The positions and ranks in a typical municipal fire department, from entry-level to highest position are shown below. In most municipalities, civil service exams determine all but the highest two ranks, i.e., all but positions 9 and 10:
- Volunteer firefighter
- Probationary firefighter
- Driver Engineer
- Battalion Chief
- Assistant Chief
- Fire Chief
Within major cities, there are often additional ranks and positions, usually in primary leadership positions. These positions are usually appointed, e.g., by the mayor or fire commissioner of a municipality. Examples include:
- 1st Deputy Fire
- Assistant Deputy Chief
- Assistant Deputy Fire
- Deputy Chief Paramedic
- Deputy District Chief
- Deputy Fire
- District Chief
- Fire Commissioner
The Emergency Medical Services division in many municipalities also has its own hierarchy, typical positions of which are listed below:
- Ambulance Commander
- Fire Paramedic
- Fire Paramedic Candidate (Probationary Fire Paramedic)
- Paramedic Field Chief
- Paramedic in Charge
Descriptions of the various positions/ranks:
The assistant chief handles many administrative functions and provides technical and other support services to the chief and others in the department. Often responsible for budgets and development plans.
Like the operations chief or CEO of a corporation, the Battalion Chief makes sure that what needs to get done gets done. There is a Battalion Chief on duty 24 hours a day, 7 days a week. Thus each battalion needs to have at least 3 rotating battalion chiefs to cover all those hours. A battalion chief is often highest rank on-hand in any given situation, given that fire chiefs and others often work only typical full-time schedules.
Battalion chiefs are responsible for ensuring that every specialized role is covered for each shift, and thus may have to engage in creative man-power resourcing at times. Battalion chiefs also handle advance management of work-schedules, including accommodations for vacation time and sick-days.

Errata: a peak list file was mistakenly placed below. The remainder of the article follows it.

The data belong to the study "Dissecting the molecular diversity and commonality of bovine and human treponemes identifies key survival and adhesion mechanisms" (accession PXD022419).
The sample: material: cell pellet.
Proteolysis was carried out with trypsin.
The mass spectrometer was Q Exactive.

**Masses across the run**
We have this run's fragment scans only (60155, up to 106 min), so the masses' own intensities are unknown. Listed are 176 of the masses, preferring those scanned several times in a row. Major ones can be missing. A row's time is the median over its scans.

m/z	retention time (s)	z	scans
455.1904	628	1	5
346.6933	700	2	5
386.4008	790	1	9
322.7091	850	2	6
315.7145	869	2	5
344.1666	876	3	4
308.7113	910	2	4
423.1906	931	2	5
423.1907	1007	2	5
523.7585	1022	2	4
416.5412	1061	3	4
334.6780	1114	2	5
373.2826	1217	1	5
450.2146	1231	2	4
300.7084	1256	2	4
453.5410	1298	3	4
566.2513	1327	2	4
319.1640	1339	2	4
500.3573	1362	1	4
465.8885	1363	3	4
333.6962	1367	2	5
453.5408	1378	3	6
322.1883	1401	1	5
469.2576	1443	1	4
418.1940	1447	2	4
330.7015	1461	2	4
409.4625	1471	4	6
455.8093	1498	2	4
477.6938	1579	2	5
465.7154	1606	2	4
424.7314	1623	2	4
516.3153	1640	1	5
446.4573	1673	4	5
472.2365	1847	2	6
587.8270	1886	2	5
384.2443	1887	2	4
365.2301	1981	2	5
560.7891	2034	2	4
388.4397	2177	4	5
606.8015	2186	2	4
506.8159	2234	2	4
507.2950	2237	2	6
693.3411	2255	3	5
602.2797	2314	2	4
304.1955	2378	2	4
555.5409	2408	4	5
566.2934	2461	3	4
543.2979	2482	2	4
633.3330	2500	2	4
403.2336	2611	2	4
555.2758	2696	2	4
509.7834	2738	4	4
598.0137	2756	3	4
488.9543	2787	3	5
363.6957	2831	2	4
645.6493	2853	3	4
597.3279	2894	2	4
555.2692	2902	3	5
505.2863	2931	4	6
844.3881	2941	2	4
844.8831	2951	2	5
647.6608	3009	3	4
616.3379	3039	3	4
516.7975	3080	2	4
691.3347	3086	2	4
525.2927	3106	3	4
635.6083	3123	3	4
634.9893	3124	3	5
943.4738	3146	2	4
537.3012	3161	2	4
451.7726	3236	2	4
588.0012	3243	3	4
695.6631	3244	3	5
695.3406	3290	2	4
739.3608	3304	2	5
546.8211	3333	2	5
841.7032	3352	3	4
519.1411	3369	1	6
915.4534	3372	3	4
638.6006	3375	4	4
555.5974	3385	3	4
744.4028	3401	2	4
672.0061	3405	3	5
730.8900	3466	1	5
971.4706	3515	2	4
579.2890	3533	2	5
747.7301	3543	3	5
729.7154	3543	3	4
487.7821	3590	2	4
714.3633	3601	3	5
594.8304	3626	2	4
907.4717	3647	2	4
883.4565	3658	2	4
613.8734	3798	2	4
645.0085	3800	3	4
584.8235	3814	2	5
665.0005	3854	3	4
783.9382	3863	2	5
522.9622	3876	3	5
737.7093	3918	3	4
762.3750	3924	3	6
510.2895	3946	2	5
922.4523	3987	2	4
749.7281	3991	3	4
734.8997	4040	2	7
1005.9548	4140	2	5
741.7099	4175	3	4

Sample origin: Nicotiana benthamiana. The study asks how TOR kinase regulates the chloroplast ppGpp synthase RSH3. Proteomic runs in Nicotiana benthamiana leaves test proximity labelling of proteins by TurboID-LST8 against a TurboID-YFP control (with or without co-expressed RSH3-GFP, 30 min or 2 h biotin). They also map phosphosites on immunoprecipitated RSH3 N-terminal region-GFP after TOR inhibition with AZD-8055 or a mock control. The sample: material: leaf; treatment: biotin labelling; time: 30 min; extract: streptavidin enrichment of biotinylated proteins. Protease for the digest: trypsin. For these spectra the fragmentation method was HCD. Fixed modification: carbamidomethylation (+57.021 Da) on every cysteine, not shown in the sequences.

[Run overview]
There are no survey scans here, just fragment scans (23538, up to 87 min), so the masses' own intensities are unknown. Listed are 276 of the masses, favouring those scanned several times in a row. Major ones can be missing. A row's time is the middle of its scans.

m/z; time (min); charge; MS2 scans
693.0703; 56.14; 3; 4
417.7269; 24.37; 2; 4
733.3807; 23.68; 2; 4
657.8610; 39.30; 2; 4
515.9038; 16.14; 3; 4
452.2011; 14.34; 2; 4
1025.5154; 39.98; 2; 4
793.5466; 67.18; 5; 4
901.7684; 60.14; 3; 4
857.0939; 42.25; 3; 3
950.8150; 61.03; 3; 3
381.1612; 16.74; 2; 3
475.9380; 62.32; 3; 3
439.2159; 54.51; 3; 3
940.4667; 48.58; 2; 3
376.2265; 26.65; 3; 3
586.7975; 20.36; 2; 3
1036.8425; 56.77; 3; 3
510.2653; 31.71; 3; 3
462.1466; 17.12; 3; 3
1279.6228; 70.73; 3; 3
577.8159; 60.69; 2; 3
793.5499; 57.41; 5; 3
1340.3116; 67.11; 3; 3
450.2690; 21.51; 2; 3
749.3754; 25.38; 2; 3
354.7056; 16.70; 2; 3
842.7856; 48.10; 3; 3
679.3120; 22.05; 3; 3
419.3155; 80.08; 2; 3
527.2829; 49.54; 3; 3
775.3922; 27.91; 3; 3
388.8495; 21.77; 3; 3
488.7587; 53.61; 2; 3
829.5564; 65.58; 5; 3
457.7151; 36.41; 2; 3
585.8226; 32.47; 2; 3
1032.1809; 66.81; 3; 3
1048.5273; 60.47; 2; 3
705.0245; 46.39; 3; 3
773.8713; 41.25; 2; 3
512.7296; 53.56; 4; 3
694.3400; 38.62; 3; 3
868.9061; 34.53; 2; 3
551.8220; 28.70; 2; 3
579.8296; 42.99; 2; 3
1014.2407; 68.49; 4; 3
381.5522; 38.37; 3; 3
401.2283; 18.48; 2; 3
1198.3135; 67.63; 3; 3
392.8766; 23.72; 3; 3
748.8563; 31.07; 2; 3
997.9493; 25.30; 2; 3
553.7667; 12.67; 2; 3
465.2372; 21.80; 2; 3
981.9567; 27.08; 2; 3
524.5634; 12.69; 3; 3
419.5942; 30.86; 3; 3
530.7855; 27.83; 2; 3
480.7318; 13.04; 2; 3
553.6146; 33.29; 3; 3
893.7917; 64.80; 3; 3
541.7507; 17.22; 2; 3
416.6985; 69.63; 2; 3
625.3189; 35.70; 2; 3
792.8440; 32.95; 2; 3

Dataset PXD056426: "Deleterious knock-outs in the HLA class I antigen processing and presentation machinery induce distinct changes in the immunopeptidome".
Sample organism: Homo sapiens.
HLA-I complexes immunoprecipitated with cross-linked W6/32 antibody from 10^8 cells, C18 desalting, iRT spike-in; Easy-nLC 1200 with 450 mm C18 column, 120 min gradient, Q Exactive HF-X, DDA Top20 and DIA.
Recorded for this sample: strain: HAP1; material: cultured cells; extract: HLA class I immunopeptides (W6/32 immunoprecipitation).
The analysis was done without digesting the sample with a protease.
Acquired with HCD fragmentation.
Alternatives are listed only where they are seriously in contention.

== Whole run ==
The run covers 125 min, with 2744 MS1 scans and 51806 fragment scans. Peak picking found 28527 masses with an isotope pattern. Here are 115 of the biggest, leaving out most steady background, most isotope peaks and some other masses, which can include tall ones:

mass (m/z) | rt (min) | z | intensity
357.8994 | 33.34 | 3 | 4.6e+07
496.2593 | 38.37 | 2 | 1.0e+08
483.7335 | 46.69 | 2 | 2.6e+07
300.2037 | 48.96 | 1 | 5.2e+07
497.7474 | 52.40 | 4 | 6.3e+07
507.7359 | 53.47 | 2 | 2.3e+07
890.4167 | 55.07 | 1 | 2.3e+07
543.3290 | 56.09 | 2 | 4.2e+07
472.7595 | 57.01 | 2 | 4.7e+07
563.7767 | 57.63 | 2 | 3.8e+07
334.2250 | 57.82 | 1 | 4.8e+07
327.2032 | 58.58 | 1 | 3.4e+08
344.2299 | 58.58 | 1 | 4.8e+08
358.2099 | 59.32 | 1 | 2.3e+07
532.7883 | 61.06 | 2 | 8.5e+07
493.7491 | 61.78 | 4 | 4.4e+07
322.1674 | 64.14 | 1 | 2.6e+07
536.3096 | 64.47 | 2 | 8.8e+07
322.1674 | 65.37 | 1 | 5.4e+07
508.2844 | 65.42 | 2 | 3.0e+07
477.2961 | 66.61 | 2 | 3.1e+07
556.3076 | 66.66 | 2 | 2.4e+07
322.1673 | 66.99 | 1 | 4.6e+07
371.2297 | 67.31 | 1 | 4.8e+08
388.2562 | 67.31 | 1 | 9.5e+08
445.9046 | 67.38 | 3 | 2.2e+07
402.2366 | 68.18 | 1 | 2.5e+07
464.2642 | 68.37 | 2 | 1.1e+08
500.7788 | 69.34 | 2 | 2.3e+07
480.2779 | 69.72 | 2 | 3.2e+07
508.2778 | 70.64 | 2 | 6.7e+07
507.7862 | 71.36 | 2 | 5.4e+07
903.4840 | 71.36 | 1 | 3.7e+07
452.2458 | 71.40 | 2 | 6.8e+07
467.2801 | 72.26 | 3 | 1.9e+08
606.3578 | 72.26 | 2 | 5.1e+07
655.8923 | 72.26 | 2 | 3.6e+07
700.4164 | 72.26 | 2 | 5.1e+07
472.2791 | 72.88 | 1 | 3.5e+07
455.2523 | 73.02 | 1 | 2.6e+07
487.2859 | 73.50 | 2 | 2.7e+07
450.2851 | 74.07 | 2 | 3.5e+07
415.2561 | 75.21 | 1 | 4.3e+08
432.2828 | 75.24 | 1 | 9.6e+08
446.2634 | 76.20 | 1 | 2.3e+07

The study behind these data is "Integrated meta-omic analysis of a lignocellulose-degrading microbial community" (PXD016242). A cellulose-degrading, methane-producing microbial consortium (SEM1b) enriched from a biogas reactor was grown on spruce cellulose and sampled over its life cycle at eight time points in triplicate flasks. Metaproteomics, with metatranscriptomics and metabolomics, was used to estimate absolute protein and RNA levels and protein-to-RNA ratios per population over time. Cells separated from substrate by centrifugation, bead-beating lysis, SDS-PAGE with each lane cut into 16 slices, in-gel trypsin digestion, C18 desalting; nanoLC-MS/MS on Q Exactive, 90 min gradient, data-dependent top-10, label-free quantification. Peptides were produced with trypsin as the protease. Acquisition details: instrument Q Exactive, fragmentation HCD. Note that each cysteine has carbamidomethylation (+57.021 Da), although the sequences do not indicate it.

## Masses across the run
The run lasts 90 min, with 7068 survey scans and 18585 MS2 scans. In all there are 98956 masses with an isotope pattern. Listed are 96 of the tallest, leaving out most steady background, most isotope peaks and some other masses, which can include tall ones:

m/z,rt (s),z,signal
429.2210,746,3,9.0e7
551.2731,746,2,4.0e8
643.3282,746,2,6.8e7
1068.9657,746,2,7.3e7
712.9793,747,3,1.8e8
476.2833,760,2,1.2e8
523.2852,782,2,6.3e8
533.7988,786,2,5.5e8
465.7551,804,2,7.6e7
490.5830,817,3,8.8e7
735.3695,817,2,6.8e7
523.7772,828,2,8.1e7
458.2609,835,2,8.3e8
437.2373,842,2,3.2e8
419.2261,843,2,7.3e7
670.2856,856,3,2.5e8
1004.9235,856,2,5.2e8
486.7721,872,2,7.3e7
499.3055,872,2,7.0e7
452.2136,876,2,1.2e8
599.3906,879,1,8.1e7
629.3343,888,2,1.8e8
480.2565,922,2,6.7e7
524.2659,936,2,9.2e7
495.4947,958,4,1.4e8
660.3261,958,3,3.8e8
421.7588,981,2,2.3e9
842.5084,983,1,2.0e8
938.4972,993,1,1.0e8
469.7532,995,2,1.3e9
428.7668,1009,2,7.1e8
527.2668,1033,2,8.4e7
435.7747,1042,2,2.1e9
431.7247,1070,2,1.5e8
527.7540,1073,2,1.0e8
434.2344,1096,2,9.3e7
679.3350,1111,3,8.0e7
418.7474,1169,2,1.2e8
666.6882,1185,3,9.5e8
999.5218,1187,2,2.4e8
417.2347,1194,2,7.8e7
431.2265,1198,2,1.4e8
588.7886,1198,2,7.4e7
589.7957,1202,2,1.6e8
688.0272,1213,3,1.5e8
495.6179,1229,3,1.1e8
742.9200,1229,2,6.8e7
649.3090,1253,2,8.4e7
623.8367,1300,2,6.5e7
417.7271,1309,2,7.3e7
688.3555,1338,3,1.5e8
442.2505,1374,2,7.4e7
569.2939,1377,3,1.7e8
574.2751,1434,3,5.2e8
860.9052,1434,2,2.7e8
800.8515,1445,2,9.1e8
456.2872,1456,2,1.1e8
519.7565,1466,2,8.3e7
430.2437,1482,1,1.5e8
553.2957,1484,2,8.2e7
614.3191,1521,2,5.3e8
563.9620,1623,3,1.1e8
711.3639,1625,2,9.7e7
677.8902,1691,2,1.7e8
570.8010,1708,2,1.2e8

Battalion chiefs are also usually the first line of official documentation when it comes to incident reports and investigations.
The captain oversees the day-to-day activities of the engine, truck or ladder company, while observing functional aspects of the crew performance with an eye towards analysis and feedback. Each captain may oversee multiple lieutenants, one of whom will likely fill in for him or her when the captain is unavailable.
The captain is often the authority on hand directing operations at an emergency scene, and may be the one to speak on behalf of the unit to the public through media or other forum.
The driver/engineer is much as the name indicates – the person who drives the fire truck and who manages, maintains and operates major fire-fighting equipment such as pumps and ladders. The DE may also fill the role of a lieutenant in the lieutenant’s absence.
The DE has comprehensive knowledge and technical understanding of key equipment, as the designation “engineer” implies.